Capital Markets Authority draws out Mumias share freeze
Investors yearning to trade in Mumias Sugar Company shares will have to wait a little longer after the Capital Markets Authority (CMA) announced it had extended the company’s trading suspension for an extra three months.
The extension means that the 130,951 small investors who own shares in the ailing sugar miller will have to wait longer to access their stock which has remained frozen since the company was placed under receivership in September this year.
In a statement, Nairobi Securities Exchange (NSE) said CMA had extended the suspension, effected September this year, for a period of three months beginning this December 27.
“Notice is hereby given on the extension of suspension from trading of Mumias Sugar Company Plc shares following the placement of the company under receivership on September 20, 2019,” the statement from NSE read.
“The extension of suspension from trading the company’s shares is for a further three months with effect from December 27, 2019.”
In September, CMA suspended Mumias shares from trading after the miller was placed under receivership over Sh12.5 billion it owed KCB and other creditors.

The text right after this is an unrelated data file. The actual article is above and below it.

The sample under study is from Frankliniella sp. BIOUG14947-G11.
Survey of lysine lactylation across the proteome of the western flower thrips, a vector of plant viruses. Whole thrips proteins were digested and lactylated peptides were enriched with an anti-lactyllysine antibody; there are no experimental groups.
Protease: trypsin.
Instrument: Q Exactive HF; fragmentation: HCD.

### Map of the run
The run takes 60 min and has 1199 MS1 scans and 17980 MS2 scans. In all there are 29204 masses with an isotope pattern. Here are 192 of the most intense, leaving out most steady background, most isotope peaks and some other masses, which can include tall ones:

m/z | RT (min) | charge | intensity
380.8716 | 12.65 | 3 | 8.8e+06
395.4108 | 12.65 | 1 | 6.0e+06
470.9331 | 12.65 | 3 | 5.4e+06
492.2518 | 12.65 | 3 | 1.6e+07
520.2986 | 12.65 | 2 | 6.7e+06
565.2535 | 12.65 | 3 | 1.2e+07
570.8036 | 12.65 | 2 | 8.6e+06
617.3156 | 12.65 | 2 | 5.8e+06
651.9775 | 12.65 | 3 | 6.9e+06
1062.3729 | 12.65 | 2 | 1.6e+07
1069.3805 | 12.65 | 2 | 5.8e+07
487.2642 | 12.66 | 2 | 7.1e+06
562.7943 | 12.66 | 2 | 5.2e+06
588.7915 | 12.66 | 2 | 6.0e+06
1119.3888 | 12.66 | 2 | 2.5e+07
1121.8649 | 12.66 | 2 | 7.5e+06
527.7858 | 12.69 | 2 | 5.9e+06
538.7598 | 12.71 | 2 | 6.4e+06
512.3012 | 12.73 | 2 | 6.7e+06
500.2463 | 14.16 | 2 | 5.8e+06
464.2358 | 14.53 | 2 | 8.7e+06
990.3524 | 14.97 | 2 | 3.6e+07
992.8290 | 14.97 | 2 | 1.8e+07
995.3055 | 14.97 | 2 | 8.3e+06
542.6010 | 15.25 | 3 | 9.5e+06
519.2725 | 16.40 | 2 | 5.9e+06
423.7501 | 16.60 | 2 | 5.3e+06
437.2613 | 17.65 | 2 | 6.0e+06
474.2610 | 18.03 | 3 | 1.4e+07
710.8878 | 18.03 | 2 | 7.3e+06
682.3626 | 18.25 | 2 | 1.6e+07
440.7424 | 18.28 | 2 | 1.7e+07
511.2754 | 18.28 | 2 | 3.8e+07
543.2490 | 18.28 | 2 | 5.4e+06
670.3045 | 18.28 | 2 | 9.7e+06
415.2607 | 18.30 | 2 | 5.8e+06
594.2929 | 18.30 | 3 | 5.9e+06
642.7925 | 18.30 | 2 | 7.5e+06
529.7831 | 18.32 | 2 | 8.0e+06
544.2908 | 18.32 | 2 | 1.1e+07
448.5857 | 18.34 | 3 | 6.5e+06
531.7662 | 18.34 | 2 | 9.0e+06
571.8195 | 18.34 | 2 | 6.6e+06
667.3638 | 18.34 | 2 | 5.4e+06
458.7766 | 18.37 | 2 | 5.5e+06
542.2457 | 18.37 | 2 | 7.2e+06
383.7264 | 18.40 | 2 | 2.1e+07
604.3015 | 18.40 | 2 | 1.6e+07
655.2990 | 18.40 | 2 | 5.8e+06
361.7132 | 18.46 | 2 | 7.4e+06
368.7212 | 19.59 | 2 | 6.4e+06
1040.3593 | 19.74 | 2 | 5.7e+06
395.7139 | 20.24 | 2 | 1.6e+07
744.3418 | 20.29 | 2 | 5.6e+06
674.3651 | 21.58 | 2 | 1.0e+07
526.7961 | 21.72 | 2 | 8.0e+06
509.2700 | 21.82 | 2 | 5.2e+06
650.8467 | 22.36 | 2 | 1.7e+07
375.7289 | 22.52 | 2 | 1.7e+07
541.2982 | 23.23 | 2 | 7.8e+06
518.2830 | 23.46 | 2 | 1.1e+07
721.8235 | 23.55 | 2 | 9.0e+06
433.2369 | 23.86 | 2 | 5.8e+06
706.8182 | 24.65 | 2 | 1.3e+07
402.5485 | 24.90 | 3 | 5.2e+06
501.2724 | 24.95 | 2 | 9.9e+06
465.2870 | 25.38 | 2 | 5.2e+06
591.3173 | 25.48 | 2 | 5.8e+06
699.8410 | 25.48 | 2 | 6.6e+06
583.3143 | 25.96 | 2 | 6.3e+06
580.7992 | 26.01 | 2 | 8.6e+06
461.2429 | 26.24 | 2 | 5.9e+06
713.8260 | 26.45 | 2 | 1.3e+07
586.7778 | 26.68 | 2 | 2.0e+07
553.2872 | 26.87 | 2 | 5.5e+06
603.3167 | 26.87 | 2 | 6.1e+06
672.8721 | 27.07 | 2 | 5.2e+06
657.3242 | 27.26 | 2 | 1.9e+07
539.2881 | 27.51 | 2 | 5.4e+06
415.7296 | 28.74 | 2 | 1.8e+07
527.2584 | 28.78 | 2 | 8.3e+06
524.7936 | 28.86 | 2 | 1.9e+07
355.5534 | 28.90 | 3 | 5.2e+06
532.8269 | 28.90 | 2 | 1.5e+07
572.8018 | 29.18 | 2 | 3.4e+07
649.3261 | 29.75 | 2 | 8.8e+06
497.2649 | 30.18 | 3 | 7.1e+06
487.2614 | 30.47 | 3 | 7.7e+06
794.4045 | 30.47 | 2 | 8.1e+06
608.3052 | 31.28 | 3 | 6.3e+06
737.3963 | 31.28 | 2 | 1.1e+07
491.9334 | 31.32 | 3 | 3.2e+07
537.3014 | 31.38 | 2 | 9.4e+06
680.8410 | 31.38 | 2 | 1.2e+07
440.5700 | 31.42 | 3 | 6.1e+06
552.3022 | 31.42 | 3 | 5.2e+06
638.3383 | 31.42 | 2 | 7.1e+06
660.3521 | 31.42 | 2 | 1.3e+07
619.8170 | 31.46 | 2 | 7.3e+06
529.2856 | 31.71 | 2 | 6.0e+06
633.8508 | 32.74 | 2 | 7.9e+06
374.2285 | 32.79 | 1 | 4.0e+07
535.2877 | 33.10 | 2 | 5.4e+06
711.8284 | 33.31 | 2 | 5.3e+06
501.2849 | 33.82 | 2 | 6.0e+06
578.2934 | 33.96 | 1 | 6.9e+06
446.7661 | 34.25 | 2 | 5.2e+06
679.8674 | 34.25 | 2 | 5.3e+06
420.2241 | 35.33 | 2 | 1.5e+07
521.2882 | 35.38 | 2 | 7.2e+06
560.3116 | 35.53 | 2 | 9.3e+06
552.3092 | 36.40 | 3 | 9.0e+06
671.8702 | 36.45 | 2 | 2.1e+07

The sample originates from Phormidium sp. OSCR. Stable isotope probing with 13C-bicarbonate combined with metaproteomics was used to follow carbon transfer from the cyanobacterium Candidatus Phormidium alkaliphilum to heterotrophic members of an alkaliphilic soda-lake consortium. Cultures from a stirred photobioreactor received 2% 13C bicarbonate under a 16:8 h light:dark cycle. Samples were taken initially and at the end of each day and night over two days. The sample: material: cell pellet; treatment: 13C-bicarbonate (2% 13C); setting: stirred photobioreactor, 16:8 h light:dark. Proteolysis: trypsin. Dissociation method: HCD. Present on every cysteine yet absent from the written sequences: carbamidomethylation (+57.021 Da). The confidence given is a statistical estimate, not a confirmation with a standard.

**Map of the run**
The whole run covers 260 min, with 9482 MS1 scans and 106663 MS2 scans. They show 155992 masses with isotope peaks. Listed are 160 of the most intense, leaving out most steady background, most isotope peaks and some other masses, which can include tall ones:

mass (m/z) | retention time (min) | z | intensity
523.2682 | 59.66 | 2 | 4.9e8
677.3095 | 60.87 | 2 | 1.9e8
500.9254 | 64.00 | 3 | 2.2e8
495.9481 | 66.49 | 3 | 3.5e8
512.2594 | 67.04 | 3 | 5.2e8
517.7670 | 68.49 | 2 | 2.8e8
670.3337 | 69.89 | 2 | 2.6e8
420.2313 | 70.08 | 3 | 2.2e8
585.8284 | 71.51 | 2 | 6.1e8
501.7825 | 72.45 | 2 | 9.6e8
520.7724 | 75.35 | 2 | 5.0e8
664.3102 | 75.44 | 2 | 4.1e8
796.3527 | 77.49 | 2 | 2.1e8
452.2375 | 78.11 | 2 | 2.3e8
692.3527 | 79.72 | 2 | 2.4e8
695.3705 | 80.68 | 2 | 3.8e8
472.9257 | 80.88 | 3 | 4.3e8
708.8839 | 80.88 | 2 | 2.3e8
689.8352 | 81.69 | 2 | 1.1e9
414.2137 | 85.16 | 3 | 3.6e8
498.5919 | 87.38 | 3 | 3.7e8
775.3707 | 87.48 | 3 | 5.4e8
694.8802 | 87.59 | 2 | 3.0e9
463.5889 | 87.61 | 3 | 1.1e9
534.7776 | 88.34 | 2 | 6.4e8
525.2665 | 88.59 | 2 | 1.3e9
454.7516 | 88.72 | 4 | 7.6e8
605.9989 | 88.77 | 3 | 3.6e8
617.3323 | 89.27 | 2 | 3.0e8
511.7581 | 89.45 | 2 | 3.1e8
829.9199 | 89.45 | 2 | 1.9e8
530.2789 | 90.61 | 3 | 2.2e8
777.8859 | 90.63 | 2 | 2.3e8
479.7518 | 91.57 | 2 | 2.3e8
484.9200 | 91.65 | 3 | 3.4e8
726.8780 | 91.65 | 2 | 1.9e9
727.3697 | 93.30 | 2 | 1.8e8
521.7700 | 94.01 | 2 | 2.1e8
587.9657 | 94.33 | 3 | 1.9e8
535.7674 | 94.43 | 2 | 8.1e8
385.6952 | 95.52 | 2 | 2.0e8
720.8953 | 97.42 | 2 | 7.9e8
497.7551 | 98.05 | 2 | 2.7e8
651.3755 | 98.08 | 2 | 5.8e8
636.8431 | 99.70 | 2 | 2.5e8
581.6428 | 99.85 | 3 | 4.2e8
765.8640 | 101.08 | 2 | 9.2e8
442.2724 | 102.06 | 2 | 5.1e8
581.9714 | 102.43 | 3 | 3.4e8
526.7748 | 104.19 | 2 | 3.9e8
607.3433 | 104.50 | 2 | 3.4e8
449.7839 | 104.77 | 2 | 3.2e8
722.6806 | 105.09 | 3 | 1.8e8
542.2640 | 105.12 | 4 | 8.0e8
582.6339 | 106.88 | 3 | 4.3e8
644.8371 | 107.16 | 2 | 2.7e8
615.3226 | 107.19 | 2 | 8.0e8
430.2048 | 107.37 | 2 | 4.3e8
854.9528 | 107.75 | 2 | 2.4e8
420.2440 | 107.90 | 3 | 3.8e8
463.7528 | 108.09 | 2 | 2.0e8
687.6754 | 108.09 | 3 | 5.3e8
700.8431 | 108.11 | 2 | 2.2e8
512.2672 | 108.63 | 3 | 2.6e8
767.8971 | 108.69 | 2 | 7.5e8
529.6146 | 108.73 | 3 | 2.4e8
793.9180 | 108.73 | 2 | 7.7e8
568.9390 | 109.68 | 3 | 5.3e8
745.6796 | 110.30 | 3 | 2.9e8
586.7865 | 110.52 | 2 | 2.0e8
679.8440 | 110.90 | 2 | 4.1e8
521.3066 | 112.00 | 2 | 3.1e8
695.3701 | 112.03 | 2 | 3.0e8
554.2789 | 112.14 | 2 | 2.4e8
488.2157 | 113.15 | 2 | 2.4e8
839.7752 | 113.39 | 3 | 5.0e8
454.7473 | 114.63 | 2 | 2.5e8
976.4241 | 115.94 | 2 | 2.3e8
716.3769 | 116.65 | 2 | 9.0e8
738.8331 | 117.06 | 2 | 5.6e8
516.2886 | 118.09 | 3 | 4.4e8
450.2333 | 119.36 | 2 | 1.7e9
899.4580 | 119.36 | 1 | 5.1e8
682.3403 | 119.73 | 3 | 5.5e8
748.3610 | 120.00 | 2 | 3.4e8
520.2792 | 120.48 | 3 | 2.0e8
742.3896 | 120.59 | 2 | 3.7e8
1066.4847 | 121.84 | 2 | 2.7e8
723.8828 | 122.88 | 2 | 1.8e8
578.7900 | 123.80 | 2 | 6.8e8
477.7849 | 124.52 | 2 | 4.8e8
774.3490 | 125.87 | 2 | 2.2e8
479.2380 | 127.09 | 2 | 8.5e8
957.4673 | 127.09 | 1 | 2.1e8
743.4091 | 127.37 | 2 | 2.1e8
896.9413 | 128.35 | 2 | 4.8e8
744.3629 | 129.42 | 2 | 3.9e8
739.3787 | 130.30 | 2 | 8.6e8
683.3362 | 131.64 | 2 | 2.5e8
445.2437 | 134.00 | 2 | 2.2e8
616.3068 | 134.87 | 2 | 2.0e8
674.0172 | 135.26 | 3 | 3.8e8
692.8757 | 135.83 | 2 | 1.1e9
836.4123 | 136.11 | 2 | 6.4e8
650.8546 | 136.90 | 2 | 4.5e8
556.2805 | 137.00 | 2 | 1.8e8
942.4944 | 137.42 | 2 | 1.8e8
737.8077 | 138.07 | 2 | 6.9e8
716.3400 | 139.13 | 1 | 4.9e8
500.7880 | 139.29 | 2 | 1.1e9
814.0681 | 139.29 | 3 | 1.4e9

CMA also extended the suspension of Deacons East Africa shares from trading for a similar period beginning December 2 this year after the board of the insolvent fashion retailer appointed joint administrators to run its affairs.
“Notice is hereby given on the extension of suspension from trading of Deacons EA Plc shares following the appointment of joint administrators by the board of the company to run its business in accordance with the Insolvency Act No 18 of 2015,” a statement from NSE reads.
“The extension of suspension from trading the company’s shares is for a further three months with effect from December 2, 2019,” it adds.
The collapse of Deacons was fuelled by the loss of Woolworths and Mr Price, its key franchises, in addition to heavy debts and increased competition.
Investors who have shares in both companies have no option but to wait, according to analysts.